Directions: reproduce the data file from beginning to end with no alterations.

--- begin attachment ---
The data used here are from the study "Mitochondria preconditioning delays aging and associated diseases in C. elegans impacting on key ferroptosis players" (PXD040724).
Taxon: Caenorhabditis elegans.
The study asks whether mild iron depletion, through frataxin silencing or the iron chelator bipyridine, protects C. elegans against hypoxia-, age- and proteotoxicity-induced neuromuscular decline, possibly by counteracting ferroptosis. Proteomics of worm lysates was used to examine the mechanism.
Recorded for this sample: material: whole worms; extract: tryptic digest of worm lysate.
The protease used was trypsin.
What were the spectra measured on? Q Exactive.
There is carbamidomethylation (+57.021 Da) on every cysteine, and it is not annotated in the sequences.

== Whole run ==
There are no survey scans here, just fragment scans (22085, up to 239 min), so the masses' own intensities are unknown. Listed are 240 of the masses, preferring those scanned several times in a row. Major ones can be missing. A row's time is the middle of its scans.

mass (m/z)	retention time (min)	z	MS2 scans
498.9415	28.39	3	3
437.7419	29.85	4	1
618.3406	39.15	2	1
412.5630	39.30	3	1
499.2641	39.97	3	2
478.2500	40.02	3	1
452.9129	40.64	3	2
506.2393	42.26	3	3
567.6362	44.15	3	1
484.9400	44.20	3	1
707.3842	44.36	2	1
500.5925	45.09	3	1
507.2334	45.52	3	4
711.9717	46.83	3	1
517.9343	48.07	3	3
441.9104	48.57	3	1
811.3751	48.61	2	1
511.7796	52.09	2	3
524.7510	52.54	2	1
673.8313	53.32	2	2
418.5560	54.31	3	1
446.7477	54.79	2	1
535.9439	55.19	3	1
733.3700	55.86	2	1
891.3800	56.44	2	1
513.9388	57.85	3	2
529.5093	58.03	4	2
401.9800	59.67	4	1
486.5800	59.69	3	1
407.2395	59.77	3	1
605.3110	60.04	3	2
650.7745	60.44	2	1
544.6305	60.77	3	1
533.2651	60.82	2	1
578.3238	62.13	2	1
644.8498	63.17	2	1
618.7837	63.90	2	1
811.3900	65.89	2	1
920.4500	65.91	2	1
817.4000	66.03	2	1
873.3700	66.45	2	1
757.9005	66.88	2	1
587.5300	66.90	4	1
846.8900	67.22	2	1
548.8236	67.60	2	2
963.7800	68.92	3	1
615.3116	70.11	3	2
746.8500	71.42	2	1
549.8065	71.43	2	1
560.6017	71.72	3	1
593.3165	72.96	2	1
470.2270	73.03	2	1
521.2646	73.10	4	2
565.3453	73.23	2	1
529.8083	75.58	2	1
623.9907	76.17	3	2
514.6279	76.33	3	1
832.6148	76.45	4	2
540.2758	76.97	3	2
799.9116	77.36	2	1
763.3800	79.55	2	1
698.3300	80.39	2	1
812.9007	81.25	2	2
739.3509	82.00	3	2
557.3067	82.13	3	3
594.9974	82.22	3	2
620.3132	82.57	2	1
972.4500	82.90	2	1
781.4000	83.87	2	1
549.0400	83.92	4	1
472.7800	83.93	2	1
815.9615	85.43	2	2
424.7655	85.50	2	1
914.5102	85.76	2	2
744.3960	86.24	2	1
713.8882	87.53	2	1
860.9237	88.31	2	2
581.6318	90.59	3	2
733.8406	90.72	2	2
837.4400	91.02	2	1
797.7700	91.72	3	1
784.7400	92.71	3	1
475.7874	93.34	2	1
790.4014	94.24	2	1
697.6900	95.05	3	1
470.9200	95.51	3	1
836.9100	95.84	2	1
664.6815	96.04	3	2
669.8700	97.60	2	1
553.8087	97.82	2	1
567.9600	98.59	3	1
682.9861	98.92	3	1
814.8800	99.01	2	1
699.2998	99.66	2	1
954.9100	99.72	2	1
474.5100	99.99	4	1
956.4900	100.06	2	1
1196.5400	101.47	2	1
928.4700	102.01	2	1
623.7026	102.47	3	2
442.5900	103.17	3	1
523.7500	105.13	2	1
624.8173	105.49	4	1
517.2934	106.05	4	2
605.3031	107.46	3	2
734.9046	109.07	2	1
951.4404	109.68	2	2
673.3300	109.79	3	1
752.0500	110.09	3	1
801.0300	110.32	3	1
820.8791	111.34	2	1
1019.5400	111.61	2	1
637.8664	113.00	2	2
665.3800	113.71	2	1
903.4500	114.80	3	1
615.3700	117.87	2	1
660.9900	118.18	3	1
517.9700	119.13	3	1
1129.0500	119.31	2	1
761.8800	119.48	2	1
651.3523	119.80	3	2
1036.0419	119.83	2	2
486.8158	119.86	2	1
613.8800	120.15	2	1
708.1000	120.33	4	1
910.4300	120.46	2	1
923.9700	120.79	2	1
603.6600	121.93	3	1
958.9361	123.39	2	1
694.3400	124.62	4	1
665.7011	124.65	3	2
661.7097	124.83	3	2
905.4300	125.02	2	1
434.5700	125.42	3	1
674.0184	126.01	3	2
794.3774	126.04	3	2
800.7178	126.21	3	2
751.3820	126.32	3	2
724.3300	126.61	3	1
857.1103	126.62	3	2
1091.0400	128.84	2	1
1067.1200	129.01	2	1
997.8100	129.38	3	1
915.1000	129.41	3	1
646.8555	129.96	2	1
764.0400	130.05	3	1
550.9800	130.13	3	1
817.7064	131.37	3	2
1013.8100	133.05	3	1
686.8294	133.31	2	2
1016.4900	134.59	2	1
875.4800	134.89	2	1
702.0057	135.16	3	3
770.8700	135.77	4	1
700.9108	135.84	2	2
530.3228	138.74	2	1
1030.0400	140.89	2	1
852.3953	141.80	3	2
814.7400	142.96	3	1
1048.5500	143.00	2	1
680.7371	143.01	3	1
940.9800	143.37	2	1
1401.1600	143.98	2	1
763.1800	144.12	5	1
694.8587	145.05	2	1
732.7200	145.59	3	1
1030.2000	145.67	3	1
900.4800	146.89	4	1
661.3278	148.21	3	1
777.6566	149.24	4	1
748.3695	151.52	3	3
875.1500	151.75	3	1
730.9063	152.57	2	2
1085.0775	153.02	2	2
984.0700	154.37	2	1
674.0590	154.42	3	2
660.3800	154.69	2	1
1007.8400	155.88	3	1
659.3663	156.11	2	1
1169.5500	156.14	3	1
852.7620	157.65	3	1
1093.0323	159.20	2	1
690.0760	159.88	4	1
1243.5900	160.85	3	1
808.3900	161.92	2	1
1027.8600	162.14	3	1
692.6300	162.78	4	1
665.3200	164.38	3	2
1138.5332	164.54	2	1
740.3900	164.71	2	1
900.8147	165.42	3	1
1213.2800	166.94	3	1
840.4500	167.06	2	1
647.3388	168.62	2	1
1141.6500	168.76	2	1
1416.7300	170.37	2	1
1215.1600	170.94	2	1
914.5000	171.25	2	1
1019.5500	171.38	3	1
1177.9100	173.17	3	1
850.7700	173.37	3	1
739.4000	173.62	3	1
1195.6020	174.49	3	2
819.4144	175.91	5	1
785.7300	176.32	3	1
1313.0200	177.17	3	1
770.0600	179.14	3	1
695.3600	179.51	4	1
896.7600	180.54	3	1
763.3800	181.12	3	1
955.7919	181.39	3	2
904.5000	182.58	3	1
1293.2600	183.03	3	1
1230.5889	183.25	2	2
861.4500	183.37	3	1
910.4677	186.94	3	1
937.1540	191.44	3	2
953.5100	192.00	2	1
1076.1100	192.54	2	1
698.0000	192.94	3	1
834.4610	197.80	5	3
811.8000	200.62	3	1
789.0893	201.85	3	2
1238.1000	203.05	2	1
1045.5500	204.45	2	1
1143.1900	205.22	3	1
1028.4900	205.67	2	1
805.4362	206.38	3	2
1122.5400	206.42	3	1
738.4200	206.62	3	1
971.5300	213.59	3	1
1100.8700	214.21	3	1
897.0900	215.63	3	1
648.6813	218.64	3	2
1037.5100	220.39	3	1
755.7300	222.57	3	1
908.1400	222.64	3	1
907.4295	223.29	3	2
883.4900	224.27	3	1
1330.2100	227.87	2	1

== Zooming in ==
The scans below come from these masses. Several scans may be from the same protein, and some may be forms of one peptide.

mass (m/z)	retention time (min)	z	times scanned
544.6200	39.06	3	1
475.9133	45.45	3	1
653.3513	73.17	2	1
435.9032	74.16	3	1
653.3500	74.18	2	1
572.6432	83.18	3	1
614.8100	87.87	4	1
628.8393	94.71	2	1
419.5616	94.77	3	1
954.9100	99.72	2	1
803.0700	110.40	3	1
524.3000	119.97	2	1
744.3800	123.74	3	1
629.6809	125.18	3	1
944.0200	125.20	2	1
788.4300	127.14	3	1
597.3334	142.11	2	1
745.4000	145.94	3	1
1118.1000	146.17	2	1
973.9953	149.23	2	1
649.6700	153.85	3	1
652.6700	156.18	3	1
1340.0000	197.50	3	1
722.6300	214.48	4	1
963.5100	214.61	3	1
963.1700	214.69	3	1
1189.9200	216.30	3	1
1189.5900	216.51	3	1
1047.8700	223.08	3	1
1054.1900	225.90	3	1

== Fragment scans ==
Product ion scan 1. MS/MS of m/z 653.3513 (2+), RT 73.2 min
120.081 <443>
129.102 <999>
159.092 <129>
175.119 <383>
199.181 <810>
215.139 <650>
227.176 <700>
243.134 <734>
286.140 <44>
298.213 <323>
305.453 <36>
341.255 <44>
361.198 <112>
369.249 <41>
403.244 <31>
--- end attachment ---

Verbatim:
The data used here are from the study "Mitochondria preconditioning delays aging and associated diseases in C. elegans impacting on key ferroptosis players" (PXD040724).
Taxon: Caenorhabditis elegans.
The study asks whether mild iron depletion, through frataxin silencing or the iron chelator bipyridine, protects C. elegans against hypoxia-, age- and proteotoxicity-induced neuromuscular decline, possibly by counteracting ferroptosis. Proteomics of worm lysates was used to examine the mechanism.
Recorded for this sample: material: whole worms; extract: tryptic digest of worm lysate.
The protease used was trypsin.
What were the spectra measured on? Q Exactive.
There is carbamidomethylation (+57.021 Da) on every cysteine, and it is not annotated in the sequences.

== Whole run ==
There are no survey scans here, just fragment scans (22085, up to 239 min), so the masses' own intensities are unknown. Listed are 240 of the masses, preferring those scanned several times in a row. Major ones can be missing. A row's time is the middle of its scans.

mass (m/z)	retention time (min)	z	MS2 scans
498.9415	28.39	3	3
437.7419	29.85	4	1
618.3406	39.15	2	1
412.5630	39.30	3	1
499.2641	39.97	3	2
478.2500	40.02	3	1
452.9129	40.64	3	2
506.2393	42.26	3	3
567.6362	44.15	3	1
484.9400	44.20	3	1
707.3842	44.36	2	1
500.5925	45.09	3	1
507.2334	45.52	3	4
711.9717	46.83	3	1
517.9343	48.07	3	3
441.9104	48.57	3	1
811.3751	48.61	2	1
511.7796	52.09	2	3
524.7510	52.54	2	1
673.8313	53.32	2	2
418.5560	54.31	3	1
446.7477	54.79	2	1
535.9439	55.19	3	1
733.3700	55.86	2	1
891.3800	56.44	2	1
513.9388	57.85	3	2
529.5093	58.03	4	2
401.9800	59.67	4	1
486.5800	59.69	3	1
407.2395	59.77	3	1
605.3110	60.04	3	2
650.7745	60.44	2	1
544.6305	60.77	3	1
533.2651	60.82	2	1
578.3238	62.13	2	1
644.8498	63.17	2	1
618.7837	63.90	2	1
811.3900	65.89	2	1
920.4500	65.91	2	1
817.4000	66.03	2	1
873.3700	66.45	2	1
757.9005	66.88	2	1
587.5300	66.90	4	1
846.8900	67.22	2	1
548.8236	67.60	2	2
963.7800	68.92	3	1
615.3116	70.11	3	2
746.8500	71.42	2	1
549.8065	71.43	2	1
560.6017	71.72	3	1
593.3165	72.96	2	1
470.2270	73.03	2	1
521.2646	73.10	4	2
565.3453	73.23	2	1
529.8083	75.58	2	1
623.9907	76.17	3	2
514.6279	76.33	3	1
832.6148	76.45	4	2
540.2758	76.97	3	2
799.9116	77.36	2	1
763.3800	79.55	2	1
698.3300	80.39	2	1
812.9007	81.25	2	2
739.3509	82.00	3	2
557.3067	82.13	3	3
594.9974	82.22	3	2
620.3132	82.57	2	1
972.4500	82.90	2	1
781.4000	83.87	2	1
549.0400	83.92	4	1
472.7800	83.93	2	1
815.9615	85.43	2	2
424.7655	85.50	2	1
914.5102	85.76	2	2
744.3960	86.24	2	1
713.8882	87.53	2	1
860.9237	88.31	2	2
581.6318	90.59	3	2
733.8406	90.72	2	2
837.4400	91.02	2	1
797.7700	91.72	3	1
784.7400	92.71	3	1
475.7874	93.34	2	1
790.4014	94.24	2	1
697.6900	95.05	3	1
470.9200	95.51	3	1
836.9100	95.84	2	1
664.6815	96.04	3	2
669.8700	97.60	2	1
553.8087	97.82	2	1
567.9600	98.59	3	1
682.9861	98.92	3	1
814.8800	99.01	2	1
699.2998	99.66	2	1
954.9100	99.72	2	1
474.5100	99.99	4	1
956.4900	100.06	2	1
1196.5400	101.47	2	1
928.4700	102.01	2	1
623.7026	102.47	3	2
442.5900	103.17	3	1
523.7500	105.13	2	1
624.8173	105.49	4	1
517.2934	106.05	4	2
605.3031	107.46	3	2
734.9046	109.07	2	1
951.4404	109.68	2	2
673.3300	109.79	3	1
752.0500	110.09	3	1
801.0300	110.32	3	1
820.8791	111.34	2	1
1019.5400	111.61	2	1
637.8664	113.00	2	2
665.3800	113.71	2	1
903.4500	114.80	3	1
615.3700	117.87	2	1
660.9900	118.18	3	1
517.9700	119.13	3	1
1129.0500	119.31	2	1
761.8800	119.48	2	1
651.3523	119.80	3	2
1036.0419	119.83	2	2
486.8158	119.86	2	1
613.8800	120.15	2	1
708.1000	120.33	4	1
910.4300	120.46	2	1
923.9700	120.79	2	1
603.6600	121.93	3	1
958.9361	123.39	2	1
694.3400	124.62	4	1
665.7011	124.65	3	2
661.7097	124.83	3	2
905.4300	125.02	2	1
434.5700	125.42	3	1
674.0184	126.01	3	2
794.3774	126.04	3	2
800.7178	126.21	3	2
751.3820	126.32	3	2
724.3300	126.61	3	1
857.1103	126.62	3	2
1091.0400	128.84	2	1
1067.1200	129.01	2	1
997.8100	129.38	3	1
915.1000	129.41	3	1
646.8555	129.96	2	1
764.0400	130.05	3	1
550.9800	130.13	3	1
817.7064	131.37	3	2
1013.8100	133.05	3	1
686.8294	133.31	2	2
1016.4900	134.59	2	1
875.4800	134.89	2	1
702.0057	135.16	3	3
770.8700	135.77	4	1
700.9108	135.84	2	2
530.3228	138.74	2	1
1030.0400	140.89	2	1
852.3953	141.80	3	2
814.7400	142.96	3	1
1048.5500	143.00	2	1
680.7371	143.01	3	1
940.9800	143.37	2	1
1401.1600	143.98	2	1
763.1800	144.12	5	1
694.8587	145.05	2	1
732.7200	145.59	3	1
1030.2000	145.67	3	1
900.4800	146.89	4	1
661.3278	148.21	3	1
777.6566	149.24	4	1
748.3695	151.52	3	3
875.1500	151.75	3	1
730.9063	152.57	2	2
1085.0775	153.02	2	2
984.0700	154.37	2	1
674.0590	154.42	3	2
660.3800	154.69	2	1
1007.8400	155.88	3	1
659.3663	156.11	2	1
1169.5500	156.14	3	1
852.7620	157.65	3	1
1093.0323	159.20	2	1
690.0760	159.88	4	1
1243.5900	160.85	3	1
808.3900	161.92	2	1
1027.8600	162.14	3	1
692.6300	162.78	4	1
665.3200	164.38	3	2
1138.5332	164.54	2	1
740.3900	164.71	2	1
900.8147	165.42	3	1
1213.2800	166.94	3	1
840.4500	167.06	2	1
647.3388	168.62	2	1
1141.6500	168.76	2	1
1416.7300	170.37	2	1
1215.1600	170.94	2	1
914.5000	171.25	2	1
1019.5500	171.38	3	1
1177.9100	173.17	3	1
850.7700	173.37	3	1
739.4000	173.62	3	1
1195.6020	174.49	3	2
819.4144	175.91	5	1
785.7300	176.32	3	1
1313.0200	177.17	3	1
770.0600	179.14	3	1
695.3600	179.51	4	1
896.7600	180.54	3	1
763.3800	181.12	3	1
955.7919	181.39	3	2
904.5000	182.58	3	1
1293.2600	183.03	3	1
1230.5889	183.25	2	2
861.4500	183.37	3	1
910.4677	186.94	3	1
937.1540	191.44	3	2
953.5100	192.00	2	1
1076.1100	192.54	2	1
698.0000	192.94	3	1
834.4610	197.80	5	3
811.8000	200.62	3	1
789.0893	201.85	3	2
1238.1000	203.05	2	1
1045.5500	204.45	2	1
1143.1900	205.22	3	1
1028.4900	205.67	2	1
805.4362	206.38	3	2
1122.5400	206.42	3	1
738.4200	206.62	3	1
971.5300	213.59	3	1
1100.8700	214.21	3	1
897.0900	215.63	3	1
648.6813	218.64	3	2
1037.5100	220.39	3	1
755.7300	222.57	3	1
908.1400	222.64	3	1
907.4295	223.29	3	2
883.4900	224.27	3	1
1330.2100	227.87	2	1

== Zooming in ==
The scans below come from these masses. Several scans may be from the same protein, and some may be forms of one peptide.

mass (m/z)	retention time (min)	z	times scanned
544.6200	39.06	3	1
475.9133	45.45	3	1
653.3513	73.17	2	1
435.9032	74.16	3	1
653.3500	74.18	2	1
572.6432	83.18	3	1
614.8100	87.87	4	1
628.8393	94.71	2	1
419.5616	94.77	3	1
954.9100	99.72	2	1
803.0700	110.40	3	1
524.3000	119.97	2	1
744.3800	123.74	3	1
629.6809	125.18	3	1
944.0200	125.20	2	1
788.4300	127.14	3	1
597.3334	142.11	2	1
745.4000	145.94	3	1
1118.1000	146.17	2	1
973.9953	149.23	2	1
649.6700	153.85	3	1
652.6700	156.18	3	1
1340.0000	197.50	3	1
722.6300	214.48	4	1
963.5100	214.61	3	1
963.1700	214.69	3	1
1189.9200	216.30	3	1
1189.5900	216.51	3	1
1047.8700	223.08	3	1
1054.1900	225.90	3	1

== Fragment scans ==
Product ion scan 1. MS/MS of m/z 653.3513 (2+), RT 73.2 min
120.081 <443>
129.102 <999>
159.092 <129>
175.119 <383>
199.181 <810>
215.139 <650>
227.176 <700>
243.134 <734>
286.140 <44>
298.213 <323>
305.453 <36>
341.255 <44>
361.198 <112>
369.249 <41>
403.244 <31>